Reading the signs: 5G is coming | EDN–5G-is-coming?utm_content=buffer9759f&utm_medium=social&

One in 10 communications companies claim to have deployed 5G technology already, according to a recent survey (see: With 5G technology, the time is now).

Some parts of the 5G standard are close to being finalized, but nothing has been ratified yet. 

Furthermore, many of the constituent technologies (e.g., mmWave RF, beamforming, MIMO, etc.) are either new or not commonly used. SDN and NFV are considered critical enablers of the heightened utility and expanded flexibility that will be hallmarks of 5G networks.

The industry has a learning curve to climb. The recent set of announcements can be considered an indicator that the industry is beginning to surge up that slope. 


  1. Tomi Engdahl says:

    Keysight Technologies, Qualcomm First to Announce Successful Demonstration of 5G Data Connection with a Modem Chipset

    SANTA ROSA, Calif., Oct. 16, 2017

    Keysight Technologies, Inc. (NYSE: KEYS) and Qualcomm Technologies, Inc., a subsidiary of Qualcomm Incorporated, today achieved a very important milestone towards the reality of 5G commercialization. Keysight and Qualcomm Technologies successfully achieved a 5G data connection in a single-chip 5G modem with Keysight’s 5G Protocol R&D Toolset and the Qualcomm® Snapdragon™ X50 5G modem chipset.

  2. Tomi Engdahl says:

    Do you need 5g connections to anything?

    Talk about the upcoming 5g connections is hot. But do consumers go so hot about new technology?

    For example, network companies and telecom operators have been pushing a lot of expectations for 5g technology. There is a current phase between 4g and 5g, which makes the market situation difficult.

    Mobile phones are already full of applications, and a large part of the day’s hours is spent watching the mobile screen. The connections are fast and all the facilities work smoothly.

    What if consumers do not feel that they need 5g or are they not willing to pay any more? Can it become a bottleneck for companies to grow in the future?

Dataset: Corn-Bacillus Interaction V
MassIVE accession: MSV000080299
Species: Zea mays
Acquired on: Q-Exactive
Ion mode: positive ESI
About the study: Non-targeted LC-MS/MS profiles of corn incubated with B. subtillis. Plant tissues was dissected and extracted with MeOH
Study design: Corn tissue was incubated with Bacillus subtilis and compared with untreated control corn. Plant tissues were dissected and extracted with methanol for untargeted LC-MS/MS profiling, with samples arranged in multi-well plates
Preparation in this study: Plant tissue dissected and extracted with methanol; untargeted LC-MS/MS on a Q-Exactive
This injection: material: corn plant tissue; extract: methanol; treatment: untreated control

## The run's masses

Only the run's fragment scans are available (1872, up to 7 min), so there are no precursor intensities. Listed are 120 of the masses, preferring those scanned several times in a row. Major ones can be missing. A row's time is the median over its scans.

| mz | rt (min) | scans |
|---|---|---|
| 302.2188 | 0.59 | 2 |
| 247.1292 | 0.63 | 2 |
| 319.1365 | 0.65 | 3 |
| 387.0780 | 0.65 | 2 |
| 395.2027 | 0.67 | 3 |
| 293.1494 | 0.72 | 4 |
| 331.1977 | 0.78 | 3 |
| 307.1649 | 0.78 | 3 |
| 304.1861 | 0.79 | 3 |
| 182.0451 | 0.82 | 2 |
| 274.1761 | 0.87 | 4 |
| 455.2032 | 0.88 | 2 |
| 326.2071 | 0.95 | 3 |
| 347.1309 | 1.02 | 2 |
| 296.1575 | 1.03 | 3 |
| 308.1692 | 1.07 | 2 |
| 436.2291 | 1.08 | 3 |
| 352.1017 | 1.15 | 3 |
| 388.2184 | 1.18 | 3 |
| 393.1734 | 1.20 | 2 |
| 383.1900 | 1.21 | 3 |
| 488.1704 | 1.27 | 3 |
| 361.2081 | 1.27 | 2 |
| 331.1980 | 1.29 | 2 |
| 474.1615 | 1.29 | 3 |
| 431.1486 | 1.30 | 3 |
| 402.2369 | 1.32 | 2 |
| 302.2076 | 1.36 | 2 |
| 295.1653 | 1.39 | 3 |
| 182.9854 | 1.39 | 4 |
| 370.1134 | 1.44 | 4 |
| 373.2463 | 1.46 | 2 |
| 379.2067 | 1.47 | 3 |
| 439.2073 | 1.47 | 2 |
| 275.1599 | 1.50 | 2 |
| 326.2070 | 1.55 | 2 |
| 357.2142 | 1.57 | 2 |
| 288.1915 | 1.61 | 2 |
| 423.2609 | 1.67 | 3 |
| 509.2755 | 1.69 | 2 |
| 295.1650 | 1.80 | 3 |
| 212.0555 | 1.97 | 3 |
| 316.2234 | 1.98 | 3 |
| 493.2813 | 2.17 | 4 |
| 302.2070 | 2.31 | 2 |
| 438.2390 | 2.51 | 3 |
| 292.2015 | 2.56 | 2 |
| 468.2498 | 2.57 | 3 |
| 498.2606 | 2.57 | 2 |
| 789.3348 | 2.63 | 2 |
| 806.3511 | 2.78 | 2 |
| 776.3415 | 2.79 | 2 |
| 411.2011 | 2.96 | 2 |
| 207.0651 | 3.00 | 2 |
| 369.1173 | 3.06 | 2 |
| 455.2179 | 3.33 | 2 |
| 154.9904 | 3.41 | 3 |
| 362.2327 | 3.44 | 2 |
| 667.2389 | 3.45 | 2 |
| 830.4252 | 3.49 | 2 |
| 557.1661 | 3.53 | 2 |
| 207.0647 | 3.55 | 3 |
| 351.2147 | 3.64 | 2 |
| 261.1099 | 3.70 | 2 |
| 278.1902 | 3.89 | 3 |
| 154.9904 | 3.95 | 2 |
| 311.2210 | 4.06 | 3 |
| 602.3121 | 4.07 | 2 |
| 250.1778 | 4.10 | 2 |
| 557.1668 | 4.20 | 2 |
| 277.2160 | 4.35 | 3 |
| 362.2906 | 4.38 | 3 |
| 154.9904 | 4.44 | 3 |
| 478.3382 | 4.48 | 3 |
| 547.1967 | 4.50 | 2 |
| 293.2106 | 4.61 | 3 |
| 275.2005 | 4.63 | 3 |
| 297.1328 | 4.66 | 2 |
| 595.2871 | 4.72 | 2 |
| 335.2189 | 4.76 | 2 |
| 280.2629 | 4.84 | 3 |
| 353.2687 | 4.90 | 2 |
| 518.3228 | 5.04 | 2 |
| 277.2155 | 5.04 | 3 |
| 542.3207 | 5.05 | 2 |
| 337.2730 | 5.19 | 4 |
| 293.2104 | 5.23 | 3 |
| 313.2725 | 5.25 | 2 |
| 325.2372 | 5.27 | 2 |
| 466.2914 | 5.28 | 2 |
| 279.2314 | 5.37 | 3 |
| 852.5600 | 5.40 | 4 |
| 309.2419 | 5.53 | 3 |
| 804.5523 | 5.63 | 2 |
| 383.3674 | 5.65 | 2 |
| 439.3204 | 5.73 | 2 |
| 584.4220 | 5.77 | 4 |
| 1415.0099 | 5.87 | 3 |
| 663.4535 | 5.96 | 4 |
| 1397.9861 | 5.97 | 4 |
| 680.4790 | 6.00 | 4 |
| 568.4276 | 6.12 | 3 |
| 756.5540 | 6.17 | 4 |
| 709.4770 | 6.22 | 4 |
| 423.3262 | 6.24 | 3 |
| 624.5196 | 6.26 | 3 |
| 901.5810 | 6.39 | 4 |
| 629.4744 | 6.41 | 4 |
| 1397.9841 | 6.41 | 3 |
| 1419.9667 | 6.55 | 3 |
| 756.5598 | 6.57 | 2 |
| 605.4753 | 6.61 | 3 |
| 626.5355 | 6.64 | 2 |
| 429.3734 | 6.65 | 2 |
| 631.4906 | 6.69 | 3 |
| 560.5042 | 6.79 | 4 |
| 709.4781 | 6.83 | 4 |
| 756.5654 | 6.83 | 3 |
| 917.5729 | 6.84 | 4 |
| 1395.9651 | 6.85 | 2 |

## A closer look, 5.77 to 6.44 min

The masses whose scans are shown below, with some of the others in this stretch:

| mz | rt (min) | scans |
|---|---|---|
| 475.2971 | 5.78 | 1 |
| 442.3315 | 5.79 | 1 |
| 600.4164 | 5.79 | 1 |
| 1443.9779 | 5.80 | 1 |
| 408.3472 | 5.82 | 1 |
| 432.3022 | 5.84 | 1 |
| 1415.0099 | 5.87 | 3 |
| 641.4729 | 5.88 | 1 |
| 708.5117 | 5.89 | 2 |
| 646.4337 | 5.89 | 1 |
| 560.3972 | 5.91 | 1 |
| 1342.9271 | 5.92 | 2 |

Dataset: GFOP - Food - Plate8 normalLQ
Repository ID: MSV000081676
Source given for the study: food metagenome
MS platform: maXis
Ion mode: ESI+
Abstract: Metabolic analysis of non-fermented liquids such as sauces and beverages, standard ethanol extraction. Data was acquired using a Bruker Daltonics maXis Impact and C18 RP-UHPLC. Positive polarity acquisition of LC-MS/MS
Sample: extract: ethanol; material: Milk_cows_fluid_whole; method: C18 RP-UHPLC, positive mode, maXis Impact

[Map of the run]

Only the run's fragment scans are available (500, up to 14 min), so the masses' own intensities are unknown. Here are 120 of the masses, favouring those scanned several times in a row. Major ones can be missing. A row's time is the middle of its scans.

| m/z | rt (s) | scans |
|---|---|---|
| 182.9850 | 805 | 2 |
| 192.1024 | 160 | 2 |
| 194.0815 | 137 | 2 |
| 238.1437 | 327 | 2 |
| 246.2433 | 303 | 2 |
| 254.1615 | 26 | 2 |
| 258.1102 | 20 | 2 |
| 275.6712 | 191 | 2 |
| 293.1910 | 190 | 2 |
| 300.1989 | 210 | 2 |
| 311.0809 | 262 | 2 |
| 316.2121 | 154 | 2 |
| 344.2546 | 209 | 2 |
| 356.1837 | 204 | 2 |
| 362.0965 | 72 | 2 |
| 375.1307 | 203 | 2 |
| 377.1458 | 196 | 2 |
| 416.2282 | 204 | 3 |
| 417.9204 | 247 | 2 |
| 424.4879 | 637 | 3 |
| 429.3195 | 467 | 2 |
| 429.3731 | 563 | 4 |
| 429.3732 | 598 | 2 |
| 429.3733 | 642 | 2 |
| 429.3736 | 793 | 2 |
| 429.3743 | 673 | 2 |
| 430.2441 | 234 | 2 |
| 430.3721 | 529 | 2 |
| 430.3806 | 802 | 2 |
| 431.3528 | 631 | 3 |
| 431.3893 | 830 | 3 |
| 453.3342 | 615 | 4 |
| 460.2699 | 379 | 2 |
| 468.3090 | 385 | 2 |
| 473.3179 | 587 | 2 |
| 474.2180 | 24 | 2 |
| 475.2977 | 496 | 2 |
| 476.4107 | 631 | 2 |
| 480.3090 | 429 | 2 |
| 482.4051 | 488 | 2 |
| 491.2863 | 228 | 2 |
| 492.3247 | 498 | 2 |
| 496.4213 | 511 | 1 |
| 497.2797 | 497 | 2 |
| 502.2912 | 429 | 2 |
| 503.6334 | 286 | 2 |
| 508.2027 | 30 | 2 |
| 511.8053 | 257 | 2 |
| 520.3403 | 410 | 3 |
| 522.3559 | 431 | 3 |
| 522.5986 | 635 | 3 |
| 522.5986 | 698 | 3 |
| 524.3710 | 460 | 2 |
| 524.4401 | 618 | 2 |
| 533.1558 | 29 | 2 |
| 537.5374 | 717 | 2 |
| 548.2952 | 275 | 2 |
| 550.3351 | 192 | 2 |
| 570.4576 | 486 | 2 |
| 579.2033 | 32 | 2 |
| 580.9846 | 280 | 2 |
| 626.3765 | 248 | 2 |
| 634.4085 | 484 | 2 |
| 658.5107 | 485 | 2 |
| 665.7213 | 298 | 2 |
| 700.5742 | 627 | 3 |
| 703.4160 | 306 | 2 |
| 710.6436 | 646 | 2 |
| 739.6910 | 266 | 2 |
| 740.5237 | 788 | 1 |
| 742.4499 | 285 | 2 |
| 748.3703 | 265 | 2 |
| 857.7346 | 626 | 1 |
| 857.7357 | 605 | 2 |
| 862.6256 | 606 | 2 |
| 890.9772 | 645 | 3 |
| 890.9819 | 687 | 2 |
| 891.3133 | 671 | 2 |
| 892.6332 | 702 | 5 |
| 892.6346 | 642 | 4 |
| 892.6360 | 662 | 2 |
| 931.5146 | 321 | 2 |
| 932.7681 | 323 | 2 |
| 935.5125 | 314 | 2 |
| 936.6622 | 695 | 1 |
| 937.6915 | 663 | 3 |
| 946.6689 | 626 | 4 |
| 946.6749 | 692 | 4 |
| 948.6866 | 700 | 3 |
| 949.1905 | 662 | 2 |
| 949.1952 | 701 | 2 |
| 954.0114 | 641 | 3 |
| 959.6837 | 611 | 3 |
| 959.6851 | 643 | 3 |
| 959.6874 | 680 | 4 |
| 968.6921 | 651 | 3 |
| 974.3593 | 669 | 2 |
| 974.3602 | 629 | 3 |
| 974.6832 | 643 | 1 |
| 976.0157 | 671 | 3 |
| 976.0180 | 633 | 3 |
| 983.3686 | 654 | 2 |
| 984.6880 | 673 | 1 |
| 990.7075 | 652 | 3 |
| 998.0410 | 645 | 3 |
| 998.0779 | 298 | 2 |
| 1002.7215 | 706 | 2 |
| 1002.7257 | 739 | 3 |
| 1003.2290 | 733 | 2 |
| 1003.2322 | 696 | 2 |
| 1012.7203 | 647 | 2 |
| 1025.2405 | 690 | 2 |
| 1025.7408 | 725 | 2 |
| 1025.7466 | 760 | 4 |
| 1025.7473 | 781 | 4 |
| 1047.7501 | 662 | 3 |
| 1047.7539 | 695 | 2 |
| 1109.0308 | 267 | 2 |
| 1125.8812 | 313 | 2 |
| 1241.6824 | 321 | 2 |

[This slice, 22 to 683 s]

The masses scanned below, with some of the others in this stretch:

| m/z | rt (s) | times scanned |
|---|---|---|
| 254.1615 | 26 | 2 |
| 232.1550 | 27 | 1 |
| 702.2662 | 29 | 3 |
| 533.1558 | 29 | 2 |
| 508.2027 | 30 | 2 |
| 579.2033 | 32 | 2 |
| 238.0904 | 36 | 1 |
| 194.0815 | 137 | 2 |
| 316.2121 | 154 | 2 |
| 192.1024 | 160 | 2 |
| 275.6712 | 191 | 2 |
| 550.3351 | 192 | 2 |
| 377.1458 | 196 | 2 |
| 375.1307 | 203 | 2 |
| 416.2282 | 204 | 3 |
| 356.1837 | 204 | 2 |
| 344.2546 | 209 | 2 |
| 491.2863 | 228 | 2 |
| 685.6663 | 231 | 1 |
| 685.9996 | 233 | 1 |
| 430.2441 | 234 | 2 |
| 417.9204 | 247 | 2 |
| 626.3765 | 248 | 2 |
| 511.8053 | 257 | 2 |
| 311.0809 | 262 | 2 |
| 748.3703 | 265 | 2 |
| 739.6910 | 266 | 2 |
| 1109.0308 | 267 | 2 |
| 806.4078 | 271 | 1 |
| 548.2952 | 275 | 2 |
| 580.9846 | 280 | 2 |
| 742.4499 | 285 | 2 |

“Whenever new technologies are introduced, the world will increase its efficiency, bringing more speed and more computing power.” The need for the world and the demand for faster telecommunications connections are not disappearing, “says Indyres CEO and analyst Mikael Rautanen .


  3. Tomi Engdahl says:

    The first 5G phone will come next year

    Elisa announced today that it already has over gigabit data rates in a couple of well-defined locations in Finland. such 5G speeds require their own terminals and Qualcomm will promise the first 5G phone for developers next year.

    Qualcomm actually introduced its reference equipment earlier this month. It is based on the X50 modem circuit.

    The 5G demo was performed at Qualcomm’s San Diego Research Laboratory. There were several hundreds of megahertz carriers in operation that allowed total over gigabit data rates. The link was built on the Keysight Technologies UXM 5G platform.

    “The first 5G phone” is therefore really a test platform, but in any case built into the phone’s dimensions and shape.

    Commercial X50-based smartphones could be expected to launch in 2019.


  4. Tomi Engdahl says:

    HomeStandards and ProtocolsWhy 5G is in trouble – and how to fix it: Commentary
    Why 5G is in trouble – and how to fix it: Commentary

    I have a somewhat unconventional view of 5G. I just happen to believe it is the right one. It is trapped inside a category error about the nature of packet networking, and this means it is in trouble [...] 5G is making the network far more dynamic, without having the mathematics, models, methods or mechanisms to do the “high-frequency trading” [...] The whole industry is missing a core performance engineering skill: they can do (component) radio engineering, but not complete systems engineering. When you join all the bits, you don’t know what you get until you turn it on! The result will not be pretty.

    Why 5G Is in Trouble (and How to Fix It)

    As such, 5G is attempting to both extend and transcend the present “undifferentiated data sludge” model of mobile broadband.

    Firstly, it pumps the “undrinkable” mucky bandwidth harder and faster, to give a modified version of what we have today with 4G. We will gloss over the minor miracle that needs to happen with backhaul, or that the mobility protocols today with 4G struggle when you get on the train (and 5G makes it worse).

    Secondly, its other goal is to deliver differentiated “drinkable” access for different enterprise cloud and industrial applications. This essentially is a generic version of the very specific VoLTE solution developed for voice telephony in 4G, extended to any cloud application. It can be expressed as being for low-latency applications, or packed in a variety of other guises.

    The conventional wisdom is that packet networks enable networked computing (“join devices”), and networks do “work”. As such, the job of the network is to forward as many packets as fast as possible, and what matters most is “speed”. 5G fits this.

    The unconventional wisdom is that packet networks enable interprocess communications (“join computations”), and networks don’t do “work”. As such, the job of the network is to trade resources around to deliver the “just right” quantity of quality to optimise the trade-offs of QoE risk.